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Brunswick city, a poft town is situated on the south west side of Raritan river, over which a fine bridge has lately been built, twelve miles above Amboy. It contains about three hundred houses, and about two thousand eight hundred inhabitants, one half of whom are Dutch. Its situation is low and unpleasant, being on the bank of a river, and under a high hill which rises at the back of the town. The citizens have a considerable inland trade, and several Imall vessels belonging to the port, thirty-five miles south wef from New York, north lat. 40 deg. 30 min. W. long. 74 deg. 30 min.

Princetown is a pleasant poft-town of about eighty houses, fifty-two miles from New York, and forty-two from Philadelphia. Its public buildings are a large college edifice of stone, and a Presbyterian church built of brick. Its fituation is remarkably healthy.

Elizabeth-town a poft town is fifteen miles W. from New York. Its fituation is plealant, and its foil equal in fertility to any in the flate, la the compact part of the town there are about one hundred and fifty houses. The public buildings are a very handsome Presbyterian brick church lately built, an Episcopal church also of brick, and an Academy. This is one of the oldeft towns in the state. It was purchafed of the Indians as early as 1664, and was seuled foon after, fifteen miles south west of New York.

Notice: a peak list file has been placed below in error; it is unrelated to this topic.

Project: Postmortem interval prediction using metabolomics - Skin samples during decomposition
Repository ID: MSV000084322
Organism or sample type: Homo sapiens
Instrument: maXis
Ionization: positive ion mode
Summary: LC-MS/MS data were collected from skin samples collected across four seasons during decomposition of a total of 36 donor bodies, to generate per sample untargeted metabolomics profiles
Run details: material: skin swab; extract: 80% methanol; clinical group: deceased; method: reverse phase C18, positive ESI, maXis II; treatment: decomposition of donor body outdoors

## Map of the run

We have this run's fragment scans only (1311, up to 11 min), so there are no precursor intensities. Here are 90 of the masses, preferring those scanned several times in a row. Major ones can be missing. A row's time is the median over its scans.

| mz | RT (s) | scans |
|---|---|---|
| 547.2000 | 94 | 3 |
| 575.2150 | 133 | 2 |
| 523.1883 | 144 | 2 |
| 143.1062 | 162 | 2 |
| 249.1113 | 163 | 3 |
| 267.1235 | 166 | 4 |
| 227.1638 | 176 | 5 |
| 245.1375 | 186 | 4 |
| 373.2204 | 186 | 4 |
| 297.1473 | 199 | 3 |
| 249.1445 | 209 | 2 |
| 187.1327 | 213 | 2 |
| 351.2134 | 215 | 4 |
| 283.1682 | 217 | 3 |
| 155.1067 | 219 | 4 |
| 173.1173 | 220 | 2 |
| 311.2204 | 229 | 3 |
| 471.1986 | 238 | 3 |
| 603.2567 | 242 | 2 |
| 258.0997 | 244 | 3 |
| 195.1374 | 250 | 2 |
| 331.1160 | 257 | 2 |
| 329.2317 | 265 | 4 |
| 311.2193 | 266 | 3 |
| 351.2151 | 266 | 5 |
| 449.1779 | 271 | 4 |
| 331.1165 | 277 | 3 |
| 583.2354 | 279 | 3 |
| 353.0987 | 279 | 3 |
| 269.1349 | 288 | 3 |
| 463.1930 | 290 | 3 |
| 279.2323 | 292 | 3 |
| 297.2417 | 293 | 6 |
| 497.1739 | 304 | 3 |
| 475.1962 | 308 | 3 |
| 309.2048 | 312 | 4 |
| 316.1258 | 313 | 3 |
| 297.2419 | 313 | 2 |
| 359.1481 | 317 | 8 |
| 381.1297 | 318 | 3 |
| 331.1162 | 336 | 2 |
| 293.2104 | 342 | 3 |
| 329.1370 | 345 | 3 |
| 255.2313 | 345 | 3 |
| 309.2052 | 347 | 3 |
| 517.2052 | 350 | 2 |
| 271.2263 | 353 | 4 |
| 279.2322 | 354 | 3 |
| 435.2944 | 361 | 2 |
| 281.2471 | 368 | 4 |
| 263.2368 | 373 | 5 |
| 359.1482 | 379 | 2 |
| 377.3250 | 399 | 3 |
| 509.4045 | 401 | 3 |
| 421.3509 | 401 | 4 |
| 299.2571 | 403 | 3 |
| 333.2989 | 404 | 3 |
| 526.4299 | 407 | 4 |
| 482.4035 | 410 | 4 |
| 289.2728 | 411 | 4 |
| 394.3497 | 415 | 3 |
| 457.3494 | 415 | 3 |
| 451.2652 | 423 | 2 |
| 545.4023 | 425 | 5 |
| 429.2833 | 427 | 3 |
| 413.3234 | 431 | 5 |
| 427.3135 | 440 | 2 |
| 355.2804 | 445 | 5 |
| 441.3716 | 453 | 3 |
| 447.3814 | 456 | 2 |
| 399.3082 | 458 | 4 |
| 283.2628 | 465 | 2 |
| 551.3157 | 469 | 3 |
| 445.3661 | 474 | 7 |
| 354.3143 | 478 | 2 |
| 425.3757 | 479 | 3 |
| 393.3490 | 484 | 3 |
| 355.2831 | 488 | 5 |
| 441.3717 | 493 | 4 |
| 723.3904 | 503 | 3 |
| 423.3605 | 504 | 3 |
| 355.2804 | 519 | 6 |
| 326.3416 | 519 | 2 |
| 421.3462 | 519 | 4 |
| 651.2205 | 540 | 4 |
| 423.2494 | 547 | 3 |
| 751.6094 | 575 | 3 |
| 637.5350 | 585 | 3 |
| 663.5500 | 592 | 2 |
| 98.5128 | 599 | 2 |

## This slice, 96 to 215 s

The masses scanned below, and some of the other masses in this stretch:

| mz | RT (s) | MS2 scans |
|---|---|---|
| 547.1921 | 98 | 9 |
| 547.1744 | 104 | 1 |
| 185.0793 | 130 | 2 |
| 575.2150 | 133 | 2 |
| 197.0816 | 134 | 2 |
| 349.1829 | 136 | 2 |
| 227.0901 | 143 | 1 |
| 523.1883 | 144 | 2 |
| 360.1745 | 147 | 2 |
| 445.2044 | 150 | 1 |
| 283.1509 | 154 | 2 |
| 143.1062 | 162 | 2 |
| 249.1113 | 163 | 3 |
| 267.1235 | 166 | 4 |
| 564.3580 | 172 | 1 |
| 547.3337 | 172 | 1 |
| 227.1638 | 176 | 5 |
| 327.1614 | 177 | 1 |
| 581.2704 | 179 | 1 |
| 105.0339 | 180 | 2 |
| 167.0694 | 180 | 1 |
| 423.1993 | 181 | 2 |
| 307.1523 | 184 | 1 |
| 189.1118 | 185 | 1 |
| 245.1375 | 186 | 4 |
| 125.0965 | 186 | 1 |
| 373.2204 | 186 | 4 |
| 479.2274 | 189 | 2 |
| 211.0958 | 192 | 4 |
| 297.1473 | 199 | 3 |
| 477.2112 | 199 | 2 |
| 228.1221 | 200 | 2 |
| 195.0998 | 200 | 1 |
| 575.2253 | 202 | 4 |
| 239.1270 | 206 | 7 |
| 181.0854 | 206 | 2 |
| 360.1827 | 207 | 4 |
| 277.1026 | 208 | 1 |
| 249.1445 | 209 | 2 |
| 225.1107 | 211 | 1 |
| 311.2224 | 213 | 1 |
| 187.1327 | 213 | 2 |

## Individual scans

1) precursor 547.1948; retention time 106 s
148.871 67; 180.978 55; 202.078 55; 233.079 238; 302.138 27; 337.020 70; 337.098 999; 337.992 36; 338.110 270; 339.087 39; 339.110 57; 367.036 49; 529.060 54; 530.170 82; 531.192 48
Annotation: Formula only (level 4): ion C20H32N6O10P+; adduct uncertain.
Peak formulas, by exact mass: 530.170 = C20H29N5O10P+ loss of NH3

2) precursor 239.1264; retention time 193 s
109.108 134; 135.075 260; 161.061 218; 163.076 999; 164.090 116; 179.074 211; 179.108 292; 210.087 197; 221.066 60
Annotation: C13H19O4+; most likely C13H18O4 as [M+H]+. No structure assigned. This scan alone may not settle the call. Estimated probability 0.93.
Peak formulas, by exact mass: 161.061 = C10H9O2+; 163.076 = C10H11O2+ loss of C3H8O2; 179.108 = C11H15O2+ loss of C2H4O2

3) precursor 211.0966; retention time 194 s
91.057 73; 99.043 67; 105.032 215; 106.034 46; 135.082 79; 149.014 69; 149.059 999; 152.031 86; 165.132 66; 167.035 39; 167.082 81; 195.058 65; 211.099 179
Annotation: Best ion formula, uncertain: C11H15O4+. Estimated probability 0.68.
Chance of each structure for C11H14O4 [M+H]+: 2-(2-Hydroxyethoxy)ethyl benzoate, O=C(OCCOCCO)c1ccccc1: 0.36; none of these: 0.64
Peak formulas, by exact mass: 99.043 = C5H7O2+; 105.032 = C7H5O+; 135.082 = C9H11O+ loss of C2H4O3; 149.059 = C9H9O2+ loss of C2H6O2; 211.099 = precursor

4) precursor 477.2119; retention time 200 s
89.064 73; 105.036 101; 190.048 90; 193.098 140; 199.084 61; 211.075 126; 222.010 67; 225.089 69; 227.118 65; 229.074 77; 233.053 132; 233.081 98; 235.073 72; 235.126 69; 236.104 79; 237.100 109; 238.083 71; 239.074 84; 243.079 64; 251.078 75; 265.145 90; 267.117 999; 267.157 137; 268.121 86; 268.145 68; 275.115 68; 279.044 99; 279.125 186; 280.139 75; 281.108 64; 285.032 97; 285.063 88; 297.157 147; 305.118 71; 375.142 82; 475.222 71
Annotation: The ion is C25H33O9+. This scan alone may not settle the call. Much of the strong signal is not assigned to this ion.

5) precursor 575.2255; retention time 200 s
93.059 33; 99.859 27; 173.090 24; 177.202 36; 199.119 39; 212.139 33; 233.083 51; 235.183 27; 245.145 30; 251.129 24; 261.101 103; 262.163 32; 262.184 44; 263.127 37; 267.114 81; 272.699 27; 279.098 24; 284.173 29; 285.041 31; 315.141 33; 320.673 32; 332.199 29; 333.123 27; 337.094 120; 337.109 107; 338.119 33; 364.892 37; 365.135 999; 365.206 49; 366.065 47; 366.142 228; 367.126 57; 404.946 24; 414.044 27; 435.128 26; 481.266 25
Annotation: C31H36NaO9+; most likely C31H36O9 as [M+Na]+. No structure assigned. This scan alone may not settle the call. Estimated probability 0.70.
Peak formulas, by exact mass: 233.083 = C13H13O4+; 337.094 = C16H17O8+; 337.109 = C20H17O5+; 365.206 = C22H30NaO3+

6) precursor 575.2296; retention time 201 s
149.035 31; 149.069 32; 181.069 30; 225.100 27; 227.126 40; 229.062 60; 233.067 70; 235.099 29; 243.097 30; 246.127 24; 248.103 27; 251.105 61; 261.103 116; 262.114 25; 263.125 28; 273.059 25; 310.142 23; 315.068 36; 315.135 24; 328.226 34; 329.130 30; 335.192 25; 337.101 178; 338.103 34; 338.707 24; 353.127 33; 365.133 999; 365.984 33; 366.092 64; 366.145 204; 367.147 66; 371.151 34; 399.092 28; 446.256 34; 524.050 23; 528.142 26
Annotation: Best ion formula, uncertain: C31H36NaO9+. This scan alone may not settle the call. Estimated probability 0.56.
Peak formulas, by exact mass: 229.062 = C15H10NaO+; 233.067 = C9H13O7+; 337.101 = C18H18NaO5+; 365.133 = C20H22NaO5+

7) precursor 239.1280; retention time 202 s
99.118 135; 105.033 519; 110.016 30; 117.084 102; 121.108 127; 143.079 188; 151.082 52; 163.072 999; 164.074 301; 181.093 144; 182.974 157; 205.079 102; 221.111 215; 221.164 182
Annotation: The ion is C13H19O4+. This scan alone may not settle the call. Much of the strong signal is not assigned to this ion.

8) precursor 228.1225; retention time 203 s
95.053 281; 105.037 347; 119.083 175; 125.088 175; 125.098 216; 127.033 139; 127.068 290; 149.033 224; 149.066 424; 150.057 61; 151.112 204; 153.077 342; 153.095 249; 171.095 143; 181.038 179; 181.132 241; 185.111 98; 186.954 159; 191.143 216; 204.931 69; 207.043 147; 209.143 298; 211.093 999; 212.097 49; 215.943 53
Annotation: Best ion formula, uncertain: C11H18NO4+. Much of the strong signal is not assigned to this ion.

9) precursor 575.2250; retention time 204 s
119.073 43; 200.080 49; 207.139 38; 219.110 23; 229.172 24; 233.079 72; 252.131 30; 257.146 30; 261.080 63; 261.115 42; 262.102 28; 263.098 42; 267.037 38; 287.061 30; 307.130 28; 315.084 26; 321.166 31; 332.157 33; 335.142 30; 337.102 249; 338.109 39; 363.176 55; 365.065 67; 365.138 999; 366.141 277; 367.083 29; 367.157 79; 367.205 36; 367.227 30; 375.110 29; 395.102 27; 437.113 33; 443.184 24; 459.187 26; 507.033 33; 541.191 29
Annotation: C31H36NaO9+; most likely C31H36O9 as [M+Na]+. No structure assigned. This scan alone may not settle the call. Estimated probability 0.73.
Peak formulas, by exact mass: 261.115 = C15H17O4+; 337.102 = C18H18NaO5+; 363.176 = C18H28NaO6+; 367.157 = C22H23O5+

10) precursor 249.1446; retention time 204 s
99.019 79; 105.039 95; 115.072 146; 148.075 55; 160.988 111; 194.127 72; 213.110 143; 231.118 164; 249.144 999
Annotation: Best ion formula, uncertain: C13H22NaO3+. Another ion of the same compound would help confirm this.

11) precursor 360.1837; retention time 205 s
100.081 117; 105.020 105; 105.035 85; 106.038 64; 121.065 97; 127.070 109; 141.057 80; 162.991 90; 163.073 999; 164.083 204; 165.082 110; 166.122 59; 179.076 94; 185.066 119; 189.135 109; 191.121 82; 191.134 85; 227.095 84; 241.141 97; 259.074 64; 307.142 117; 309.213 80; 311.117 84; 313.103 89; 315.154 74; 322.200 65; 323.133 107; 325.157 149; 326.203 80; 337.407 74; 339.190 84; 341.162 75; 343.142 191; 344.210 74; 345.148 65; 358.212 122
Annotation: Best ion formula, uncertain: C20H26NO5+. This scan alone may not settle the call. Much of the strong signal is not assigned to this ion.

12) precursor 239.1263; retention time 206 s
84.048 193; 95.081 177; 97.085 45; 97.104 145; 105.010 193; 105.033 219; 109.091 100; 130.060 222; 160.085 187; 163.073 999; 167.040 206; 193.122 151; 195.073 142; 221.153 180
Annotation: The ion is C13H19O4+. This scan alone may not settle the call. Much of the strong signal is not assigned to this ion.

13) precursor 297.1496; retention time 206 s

Newark a poft town is nine miles west from New York. It is a handsome flourishing town, about the size of Elizabeth-town, and has two Presbyterian churches, one of which is of stone, and is the largelt and most elegant building in the state. Besides these there is an Episcopal church, a court house, and a gaol. This town is celebrated for the excellence of its cider, and is the seat of the largest shoe manufactory in the face : the average number made daily throughout the year, is estimated at about two hundred pair. An academy was eltablished here in 1792, and promises to be a useful inftitution.

Religion and Character. I HERE are in this State about fifiy Presbyterian congregations, Subje&t to the care of three Prefbyteries, viz, ihal of New York, of Brunfwick and Philadelphia. A part of the charge of New York and Philadelphia Presbyterics lies in New Jersey, and part in their own respective ftates.

Besides these, there are upwards of forty congregations of Friends, thirty of the Baprifts, twenty-five of Episcopalians, twenty-eight of Dutch reformcd, besides Methodists and a settlement of Moravians.

All these religious denominations live together in peace and harmony, and worship Almighty God agreeably to the dictaces of their own consciences; they are not compelled to attend or support any worfhip contrary to their own faith and judgment. All protestant inhabitants of peaceable behaviour are eligible to the civil offices of the flate.